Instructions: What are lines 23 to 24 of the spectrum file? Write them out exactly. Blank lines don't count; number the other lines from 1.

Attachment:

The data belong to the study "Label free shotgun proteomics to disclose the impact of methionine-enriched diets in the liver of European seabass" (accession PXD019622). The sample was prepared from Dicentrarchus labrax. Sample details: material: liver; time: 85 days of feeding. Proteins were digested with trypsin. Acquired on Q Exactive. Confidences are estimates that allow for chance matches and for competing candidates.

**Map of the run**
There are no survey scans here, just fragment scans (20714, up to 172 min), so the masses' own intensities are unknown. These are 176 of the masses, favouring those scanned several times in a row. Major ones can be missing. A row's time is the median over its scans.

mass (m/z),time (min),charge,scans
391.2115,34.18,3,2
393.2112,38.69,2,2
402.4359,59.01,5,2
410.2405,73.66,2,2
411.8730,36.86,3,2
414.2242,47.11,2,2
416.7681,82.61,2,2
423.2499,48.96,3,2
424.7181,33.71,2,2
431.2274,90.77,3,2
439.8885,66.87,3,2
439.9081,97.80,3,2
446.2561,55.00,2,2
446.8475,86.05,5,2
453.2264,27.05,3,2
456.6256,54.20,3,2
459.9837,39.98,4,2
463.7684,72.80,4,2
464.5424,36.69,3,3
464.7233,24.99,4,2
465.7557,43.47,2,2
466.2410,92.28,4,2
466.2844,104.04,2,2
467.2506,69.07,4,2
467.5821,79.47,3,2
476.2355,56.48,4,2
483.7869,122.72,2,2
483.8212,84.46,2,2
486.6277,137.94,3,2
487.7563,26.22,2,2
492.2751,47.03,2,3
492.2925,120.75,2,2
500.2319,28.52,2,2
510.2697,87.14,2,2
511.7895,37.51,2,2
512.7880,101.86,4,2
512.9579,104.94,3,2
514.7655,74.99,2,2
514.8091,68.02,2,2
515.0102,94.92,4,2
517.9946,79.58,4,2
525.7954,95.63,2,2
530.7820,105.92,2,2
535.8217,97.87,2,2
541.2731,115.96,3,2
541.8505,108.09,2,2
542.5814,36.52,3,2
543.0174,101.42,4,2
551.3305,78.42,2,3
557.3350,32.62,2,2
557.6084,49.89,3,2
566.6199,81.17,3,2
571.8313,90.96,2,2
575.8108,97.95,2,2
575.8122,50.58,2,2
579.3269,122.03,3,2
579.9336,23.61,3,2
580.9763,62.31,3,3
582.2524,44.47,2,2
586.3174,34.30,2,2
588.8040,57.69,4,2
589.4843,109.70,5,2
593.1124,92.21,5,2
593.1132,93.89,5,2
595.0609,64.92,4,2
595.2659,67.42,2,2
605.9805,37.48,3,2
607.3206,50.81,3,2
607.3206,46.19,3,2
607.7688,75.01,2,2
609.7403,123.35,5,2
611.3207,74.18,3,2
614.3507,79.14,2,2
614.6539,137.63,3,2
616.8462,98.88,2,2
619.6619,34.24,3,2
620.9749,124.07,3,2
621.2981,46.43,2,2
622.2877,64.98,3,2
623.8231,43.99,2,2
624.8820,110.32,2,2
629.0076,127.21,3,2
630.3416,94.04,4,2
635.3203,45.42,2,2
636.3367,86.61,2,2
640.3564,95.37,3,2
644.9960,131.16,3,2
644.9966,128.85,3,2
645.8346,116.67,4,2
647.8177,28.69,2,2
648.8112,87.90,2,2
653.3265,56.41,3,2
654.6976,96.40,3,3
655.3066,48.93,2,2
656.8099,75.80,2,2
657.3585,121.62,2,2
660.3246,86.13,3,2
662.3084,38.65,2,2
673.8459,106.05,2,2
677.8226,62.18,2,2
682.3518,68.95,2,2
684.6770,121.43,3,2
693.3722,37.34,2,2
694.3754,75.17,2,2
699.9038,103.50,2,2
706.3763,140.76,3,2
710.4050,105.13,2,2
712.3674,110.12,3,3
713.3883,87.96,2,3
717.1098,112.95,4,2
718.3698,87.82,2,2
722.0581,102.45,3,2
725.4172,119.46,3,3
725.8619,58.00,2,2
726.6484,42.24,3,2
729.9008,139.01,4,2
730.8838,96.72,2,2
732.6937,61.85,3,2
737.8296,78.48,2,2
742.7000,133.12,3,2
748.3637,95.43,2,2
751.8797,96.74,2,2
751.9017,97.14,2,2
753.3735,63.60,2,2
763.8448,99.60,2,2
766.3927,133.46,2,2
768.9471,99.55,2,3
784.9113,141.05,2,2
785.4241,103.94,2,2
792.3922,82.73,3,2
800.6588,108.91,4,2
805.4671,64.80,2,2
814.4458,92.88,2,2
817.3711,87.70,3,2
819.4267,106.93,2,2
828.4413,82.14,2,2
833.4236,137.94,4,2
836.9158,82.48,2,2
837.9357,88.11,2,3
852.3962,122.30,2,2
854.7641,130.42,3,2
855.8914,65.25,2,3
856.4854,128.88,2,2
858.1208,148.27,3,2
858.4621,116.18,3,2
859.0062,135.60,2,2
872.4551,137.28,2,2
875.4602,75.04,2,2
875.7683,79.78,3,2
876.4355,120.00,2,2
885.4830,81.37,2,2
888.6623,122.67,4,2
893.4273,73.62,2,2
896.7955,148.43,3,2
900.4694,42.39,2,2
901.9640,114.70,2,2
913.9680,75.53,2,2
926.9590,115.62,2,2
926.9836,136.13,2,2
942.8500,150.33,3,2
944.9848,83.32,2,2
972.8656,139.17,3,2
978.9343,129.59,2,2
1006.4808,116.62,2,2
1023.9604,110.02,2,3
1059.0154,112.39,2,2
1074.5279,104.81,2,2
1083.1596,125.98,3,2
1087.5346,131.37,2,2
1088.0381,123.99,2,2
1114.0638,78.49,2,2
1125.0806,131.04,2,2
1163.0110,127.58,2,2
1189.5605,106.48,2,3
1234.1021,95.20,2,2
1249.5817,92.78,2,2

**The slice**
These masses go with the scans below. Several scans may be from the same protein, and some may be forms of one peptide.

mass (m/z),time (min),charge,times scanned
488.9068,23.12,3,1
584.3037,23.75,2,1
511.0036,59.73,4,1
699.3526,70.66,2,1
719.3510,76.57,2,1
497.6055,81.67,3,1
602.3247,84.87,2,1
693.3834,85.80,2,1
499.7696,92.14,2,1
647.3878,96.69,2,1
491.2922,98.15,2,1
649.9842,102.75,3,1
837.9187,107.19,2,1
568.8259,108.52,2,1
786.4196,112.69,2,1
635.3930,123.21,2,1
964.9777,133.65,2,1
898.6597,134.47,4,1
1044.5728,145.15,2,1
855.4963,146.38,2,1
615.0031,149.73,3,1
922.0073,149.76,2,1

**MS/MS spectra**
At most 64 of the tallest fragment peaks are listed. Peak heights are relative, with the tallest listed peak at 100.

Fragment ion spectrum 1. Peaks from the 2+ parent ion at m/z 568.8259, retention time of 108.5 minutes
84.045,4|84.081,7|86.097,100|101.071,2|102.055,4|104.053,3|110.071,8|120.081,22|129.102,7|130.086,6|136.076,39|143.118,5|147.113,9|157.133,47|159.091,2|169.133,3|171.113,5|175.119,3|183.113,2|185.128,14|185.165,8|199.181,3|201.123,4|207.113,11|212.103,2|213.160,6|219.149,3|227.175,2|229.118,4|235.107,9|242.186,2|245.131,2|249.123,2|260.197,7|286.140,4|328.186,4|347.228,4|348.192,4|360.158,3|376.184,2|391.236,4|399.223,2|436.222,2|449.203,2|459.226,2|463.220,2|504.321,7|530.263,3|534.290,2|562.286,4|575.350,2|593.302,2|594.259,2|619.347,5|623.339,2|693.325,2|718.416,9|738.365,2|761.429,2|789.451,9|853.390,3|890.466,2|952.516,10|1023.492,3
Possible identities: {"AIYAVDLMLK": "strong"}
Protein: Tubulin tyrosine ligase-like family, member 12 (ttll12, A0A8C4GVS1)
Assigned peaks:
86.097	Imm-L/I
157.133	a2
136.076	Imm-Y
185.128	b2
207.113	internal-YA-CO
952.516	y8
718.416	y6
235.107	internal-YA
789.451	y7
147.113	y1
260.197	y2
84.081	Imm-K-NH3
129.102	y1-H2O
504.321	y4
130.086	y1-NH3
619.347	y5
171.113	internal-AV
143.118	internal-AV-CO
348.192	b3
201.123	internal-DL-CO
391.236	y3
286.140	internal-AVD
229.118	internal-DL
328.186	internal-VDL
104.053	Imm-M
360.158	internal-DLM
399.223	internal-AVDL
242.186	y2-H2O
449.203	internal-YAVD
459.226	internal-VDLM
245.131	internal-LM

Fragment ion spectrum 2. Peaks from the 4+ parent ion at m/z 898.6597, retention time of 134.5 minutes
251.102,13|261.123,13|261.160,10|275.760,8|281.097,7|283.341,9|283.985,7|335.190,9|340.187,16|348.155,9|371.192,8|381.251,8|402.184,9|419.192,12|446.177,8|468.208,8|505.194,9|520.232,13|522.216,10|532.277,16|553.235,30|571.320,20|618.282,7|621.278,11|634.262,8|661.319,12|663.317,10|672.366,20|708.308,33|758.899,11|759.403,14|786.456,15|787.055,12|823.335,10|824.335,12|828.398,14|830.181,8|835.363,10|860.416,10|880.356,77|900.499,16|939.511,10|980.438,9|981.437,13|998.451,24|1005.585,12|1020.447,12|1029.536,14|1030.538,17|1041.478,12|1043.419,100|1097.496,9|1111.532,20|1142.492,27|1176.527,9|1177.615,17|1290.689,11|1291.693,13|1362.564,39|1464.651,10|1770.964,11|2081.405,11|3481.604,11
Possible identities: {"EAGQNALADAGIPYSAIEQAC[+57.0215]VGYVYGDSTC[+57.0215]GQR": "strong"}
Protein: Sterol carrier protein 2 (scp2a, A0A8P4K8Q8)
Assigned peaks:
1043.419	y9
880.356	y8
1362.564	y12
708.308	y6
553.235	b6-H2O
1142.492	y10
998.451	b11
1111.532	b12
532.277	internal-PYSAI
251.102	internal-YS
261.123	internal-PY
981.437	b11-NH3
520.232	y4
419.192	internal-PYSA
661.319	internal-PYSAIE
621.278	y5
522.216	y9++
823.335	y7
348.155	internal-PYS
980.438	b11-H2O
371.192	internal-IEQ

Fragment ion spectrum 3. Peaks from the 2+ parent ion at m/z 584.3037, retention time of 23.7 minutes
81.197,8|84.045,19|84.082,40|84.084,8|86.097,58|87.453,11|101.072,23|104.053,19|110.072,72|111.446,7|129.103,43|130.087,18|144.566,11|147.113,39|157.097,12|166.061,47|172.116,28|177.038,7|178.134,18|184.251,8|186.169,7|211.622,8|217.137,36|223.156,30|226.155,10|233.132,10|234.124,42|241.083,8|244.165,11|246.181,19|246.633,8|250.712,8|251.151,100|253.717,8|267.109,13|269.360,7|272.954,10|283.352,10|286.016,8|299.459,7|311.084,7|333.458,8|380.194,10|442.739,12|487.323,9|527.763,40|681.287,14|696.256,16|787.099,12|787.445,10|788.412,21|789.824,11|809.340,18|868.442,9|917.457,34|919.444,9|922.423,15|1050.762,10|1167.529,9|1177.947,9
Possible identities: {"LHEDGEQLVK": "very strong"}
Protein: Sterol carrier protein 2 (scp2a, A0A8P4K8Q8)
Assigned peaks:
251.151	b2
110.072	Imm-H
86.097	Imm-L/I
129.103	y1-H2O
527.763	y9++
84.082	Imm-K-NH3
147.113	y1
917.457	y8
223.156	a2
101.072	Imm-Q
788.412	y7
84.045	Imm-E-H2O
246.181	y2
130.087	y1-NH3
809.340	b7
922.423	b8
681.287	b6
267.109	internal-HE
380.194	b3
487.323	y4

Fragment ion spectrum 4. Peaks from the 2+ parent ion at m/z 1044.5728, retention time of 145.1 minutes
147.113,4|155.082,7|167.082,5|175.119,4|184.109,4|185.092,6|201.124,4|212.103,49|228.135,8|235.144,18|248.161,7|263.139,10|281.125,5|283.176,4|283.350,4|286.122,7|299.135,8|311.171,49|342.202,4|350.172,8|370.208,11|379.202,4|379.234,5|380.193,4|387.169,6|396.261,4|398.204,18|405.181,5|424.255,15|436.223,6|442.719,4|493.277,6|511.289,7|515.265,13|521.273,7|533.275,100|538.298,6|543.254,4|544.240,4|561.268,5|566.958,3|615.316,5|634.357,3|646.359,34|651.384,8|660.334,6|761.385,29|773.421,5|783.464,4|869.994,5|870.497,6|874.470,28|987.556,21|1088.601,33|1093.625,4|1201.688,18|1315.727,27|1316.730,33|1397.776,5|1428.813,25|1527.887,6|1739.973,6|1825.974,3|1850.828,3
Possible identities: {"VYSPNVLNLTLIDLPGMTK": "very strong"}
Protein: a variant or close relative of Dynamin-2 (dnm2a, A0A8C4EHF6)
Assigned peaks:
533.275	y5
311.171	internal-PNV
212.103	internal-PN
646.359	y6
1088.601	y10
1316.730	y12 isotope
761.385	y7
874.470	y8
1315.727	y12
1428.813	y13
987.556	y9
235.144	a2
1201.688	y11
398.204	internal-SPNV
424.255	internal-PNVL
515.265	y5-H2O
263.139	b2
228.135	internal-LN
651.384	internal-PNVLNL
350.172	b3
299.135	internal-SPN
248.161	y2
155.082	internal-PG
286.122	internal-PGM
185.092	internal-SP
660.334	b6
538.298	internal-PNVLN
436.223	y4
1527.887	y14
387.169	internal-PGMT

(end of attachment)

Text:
464.5424,36.69,3,3
464.7233,24.99,4,2